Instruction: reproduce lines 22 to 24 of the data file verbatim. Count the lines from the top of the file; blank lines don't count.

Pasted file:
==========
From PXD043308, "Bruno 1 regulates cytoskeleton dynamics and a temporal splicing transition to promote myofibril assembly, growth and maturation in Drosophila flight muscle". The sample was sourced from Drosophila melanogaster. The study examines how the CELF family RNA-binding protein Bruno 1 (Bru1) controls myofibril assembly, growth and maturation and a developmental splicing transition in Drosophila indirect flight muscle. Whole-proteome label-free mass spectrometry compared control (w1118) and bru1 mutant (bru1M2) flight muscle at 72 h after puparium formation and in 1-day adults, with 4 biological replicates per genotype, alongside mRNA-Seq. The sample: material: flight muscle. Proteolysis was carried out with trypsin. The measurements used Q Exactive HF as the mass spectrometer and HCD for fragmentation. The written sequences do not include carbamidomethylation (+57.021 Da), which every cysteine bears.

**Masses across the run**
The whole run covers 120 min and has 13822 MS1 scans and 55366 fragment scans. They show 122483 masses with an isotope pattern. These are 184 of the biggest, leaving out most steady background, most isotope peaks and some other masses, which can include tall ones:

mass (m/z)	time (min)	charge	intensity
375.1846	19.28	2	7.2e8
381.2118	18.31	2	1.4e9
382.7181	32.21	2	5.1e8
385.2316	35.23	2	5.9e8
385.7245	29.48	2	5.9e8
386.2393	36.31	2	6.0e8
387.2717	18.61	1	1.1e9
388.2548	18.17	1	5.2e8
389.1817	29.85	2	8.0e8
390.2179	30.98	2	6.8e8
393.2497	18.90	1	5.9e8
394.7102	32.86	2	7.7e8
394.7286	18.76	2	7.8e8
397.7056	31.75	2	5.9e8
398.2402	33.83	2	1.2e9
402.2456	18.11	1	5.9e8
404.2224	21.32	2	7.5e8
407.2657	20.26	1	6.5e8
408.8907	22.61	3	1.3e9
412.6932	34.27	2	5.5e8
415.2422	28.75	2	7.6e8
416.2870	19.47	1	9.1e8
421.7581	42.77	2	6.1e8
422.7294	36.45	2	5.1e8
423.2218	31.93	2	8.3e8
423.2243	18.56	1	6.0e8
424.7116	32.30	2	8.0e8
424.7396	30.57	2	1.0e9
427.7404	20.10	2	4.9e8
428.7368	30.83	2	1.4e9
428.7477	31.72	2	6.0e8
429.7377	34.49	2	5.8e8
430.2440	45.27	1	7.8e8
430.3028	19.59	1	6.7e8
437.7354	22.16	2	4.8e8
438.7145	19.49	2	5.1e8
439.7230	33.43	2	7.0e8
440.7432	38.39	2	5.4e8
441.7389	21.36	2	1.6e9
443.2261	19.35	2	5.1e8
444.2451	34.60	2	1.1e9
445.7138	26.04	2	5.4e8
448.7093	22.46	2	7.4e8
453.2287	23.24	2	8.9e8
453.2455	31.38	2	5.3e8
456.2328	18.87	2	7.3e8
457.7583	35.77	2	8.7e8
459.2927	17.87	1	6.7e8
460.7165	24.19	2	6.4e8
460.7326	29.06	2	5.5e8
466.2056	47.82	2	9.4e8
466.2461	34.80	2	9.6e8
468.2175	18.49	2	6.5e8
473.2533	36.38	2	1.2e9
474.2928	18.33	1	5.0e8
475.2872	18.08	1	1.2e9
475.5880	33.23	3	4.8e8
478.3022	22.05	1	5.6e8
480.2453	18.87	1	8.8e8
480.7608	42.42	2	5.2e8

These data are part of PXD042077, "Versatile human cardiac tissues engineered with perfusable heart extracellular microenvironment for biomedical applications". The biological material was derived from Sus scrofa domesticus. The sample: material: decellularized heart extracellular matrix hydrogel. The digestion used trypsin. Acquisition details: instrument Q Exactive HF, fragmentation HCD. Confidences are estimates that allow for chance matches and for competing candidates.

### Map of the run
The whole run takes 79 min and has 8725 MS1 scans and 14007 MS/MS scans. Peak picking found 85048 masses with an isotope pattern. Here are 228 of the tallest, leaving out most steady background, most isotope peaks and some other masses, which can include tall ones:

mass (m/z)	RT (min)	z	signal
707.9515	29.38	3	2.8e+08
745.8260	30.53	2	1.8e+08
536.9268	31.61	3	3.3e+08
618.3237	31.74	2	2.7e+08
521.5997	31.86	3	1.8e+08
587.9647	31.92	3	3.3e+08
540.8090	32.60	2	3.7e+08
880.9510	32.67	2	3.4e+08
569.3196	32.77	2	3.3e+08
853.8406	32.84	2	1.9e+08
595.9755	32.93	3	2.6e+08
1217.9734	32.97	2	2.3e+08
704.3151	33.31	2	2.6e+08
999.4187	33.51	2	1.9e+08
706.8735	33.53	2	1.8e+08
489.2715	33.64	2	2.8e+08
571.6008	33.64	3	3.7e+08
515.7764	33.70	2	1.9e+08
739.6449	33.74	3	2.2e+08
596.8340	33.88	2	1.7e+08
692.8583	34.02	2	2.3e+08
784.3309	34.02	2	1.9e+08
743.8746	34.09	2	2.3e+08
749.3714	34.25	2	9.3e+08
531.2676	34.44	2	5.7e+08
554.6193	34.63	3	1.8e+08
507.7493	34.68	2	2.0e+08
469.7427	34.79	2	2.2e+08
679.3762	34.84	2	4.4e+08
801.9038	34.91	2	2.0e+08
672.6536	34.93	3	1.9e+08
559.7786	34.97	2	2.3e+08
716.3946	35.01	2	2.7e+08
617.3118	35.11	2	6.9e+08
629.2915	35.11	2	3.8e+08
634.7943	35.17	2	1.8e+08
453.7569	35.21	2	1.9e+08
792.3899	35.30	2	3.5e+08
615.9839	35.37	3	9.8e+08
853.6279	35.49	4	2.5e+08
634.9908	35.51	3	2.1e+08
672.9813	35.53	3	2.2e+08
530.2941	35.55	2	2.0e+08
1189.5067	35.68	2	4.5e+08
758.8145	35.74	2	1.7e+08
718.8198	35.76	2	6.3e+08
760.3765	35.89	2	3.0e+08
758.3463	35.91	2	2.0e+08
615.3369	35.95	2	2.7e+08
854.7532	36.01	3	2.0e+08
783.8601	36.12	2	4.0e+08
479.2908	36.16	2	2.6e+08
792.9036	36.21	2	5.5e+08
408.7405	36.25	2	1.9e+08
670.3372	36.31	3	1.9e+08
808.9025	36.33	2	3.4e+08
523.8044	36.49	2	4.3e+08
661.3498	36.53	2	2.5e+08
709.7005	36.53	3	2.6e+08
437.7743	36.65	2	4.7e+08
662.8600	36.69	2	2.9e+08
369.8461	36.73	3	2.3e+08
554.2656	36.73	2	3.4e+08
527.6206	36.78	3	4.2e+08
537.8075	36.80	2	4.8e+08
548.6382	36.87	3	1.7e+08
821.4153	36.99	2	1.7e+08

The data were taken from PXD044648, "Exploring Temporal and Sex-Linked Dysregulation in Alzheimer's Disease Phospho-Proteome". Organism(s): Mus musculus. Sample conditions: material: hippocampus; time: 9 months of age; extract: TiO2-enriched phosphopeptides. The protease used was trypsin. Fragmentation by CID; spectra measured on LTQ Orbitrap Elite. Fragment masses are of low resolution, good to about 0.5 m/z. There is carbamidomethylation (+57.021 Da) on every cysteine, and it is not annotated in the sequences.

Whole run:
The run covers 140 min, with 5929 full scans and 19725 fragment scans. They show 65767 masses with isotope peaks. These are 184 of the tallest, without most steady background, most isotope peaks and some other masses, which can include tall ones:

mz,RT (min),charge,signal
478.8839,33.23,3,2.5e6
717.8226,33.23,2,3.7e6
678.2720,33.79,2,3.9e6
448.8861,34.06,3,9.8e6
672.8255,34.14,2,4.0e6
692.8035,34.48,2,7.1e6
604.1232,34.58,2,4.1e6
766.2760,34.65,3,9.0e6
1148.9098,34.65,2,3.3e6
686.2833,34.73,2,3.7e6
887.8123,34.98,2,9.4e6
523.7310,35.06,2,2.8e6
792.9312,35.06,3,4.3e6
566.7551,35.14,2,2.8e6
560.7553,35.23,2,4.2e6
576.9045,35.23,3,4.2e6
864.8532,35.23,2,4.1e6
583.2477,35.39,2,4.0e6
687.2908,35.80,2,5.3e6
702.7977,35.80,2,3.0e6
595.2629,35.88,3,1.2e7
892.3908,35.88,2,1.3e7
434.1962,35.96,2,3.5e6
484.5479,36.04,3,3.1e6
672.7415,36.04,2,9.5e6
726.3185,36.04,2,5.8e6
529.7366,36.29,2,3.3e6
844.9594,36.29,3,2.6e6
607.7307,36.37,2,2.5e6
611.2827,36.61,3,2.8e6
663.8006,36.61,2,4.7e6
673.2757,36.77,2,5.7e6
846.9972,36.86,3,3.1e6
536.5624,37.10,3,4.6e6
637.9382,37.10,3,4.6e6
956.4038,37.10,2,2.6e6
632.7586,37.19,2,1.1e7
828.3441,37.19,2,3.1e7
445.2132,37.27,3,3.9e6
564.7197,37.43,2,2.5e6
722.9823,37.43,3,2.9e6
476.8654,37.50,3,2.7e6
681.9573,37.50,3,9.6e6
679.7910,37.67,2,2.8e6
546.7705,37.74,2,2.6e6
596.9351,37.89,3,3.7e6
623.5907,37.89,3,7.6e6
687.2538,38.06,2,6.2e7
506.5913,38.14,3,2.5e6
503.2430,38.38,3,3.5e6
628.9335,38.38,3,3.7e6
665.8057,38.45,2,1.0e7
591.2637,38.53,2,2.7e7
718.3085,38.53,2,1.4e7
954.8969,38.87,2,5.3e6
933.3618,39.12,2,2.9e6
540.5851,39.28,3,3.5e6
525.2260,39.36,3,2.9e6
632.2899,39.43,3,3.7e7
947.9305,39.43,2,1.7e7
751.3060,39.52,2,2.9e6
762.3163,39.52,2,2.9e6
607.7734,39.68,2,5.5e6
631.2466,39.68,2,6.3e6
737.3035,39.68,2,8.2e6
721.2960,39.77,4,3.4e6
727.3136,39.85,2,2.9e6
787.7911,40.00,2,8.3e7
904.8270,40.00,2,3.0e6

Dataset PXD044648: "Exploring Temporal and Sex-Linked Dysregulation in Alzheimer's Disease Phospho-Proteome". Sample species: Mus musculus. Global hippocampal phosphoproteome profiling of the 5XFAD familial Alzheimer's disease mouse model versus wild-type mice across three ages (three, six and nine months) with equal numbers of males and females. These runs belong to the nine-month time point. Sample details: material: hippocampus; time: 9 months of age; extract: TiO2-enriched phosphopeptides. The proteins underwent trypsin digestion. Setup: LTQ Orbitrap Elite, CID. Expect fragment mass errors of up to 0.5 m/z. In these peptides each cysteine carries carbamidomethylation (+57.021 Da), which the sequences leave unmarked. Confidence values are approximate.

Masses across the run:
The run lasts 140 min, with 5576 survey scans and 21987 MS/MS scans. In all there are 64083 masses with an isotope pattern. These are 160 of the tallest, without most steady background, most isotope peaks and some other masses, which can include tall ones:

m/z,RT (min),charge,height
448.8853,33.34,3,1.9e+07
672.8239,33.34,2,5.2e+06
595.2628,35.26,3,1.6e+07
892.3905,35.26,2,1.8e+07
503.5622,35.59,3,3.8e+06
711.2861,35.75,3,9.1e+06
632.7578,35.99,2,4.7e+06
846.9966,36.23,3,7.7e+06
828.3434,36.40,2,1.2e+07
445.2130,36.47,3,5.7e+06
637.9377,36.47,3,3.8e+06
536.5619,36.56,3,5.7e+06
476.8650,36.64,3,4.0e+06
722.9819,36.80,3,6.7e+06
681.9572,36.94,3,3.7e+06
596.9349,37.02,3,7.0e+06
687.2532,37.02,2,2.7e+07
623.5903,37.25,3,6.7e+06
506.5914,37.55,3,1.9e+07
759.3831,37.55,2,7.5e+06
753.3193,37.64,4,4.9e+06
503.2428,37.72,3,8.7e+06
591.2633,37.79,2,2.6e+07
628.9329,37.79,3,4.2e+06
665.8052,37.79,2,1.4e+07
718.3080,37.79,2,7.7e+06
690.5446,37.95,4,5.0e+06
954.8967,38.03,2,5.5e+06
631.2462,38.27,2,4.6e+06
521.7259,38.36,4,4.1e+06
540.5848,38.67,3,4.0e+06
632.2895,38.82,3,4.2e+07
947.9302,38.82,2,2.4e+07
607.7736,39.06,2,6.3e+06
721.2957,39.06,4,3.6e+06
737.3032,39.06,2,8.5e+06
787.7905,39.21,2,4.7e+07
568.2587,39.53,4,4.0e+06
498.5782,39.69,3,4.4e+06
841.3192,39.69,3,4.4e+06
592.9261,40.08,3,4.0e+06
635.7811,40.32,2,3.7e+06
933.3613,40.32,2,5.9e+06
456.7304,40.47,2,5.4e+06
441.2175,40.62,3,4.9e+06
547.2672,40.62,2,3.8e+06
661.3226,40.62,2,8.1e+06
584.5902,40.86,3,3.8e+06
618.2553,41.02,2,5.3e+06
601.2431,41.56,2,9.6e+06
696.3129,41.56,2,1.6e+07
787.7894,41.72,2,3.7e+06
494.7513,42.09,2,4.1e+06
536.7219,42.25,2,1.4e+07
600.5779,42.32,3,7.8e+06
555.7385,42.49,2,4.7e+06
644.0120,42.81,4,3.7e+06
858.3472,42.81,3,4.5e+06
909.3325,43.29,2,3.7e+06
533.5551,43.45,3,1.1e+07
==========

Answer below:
407.2657	20.26	1	6.5e8
408.8907	22.61	3	1.3e9
412.6932	34.27	2	5.5e8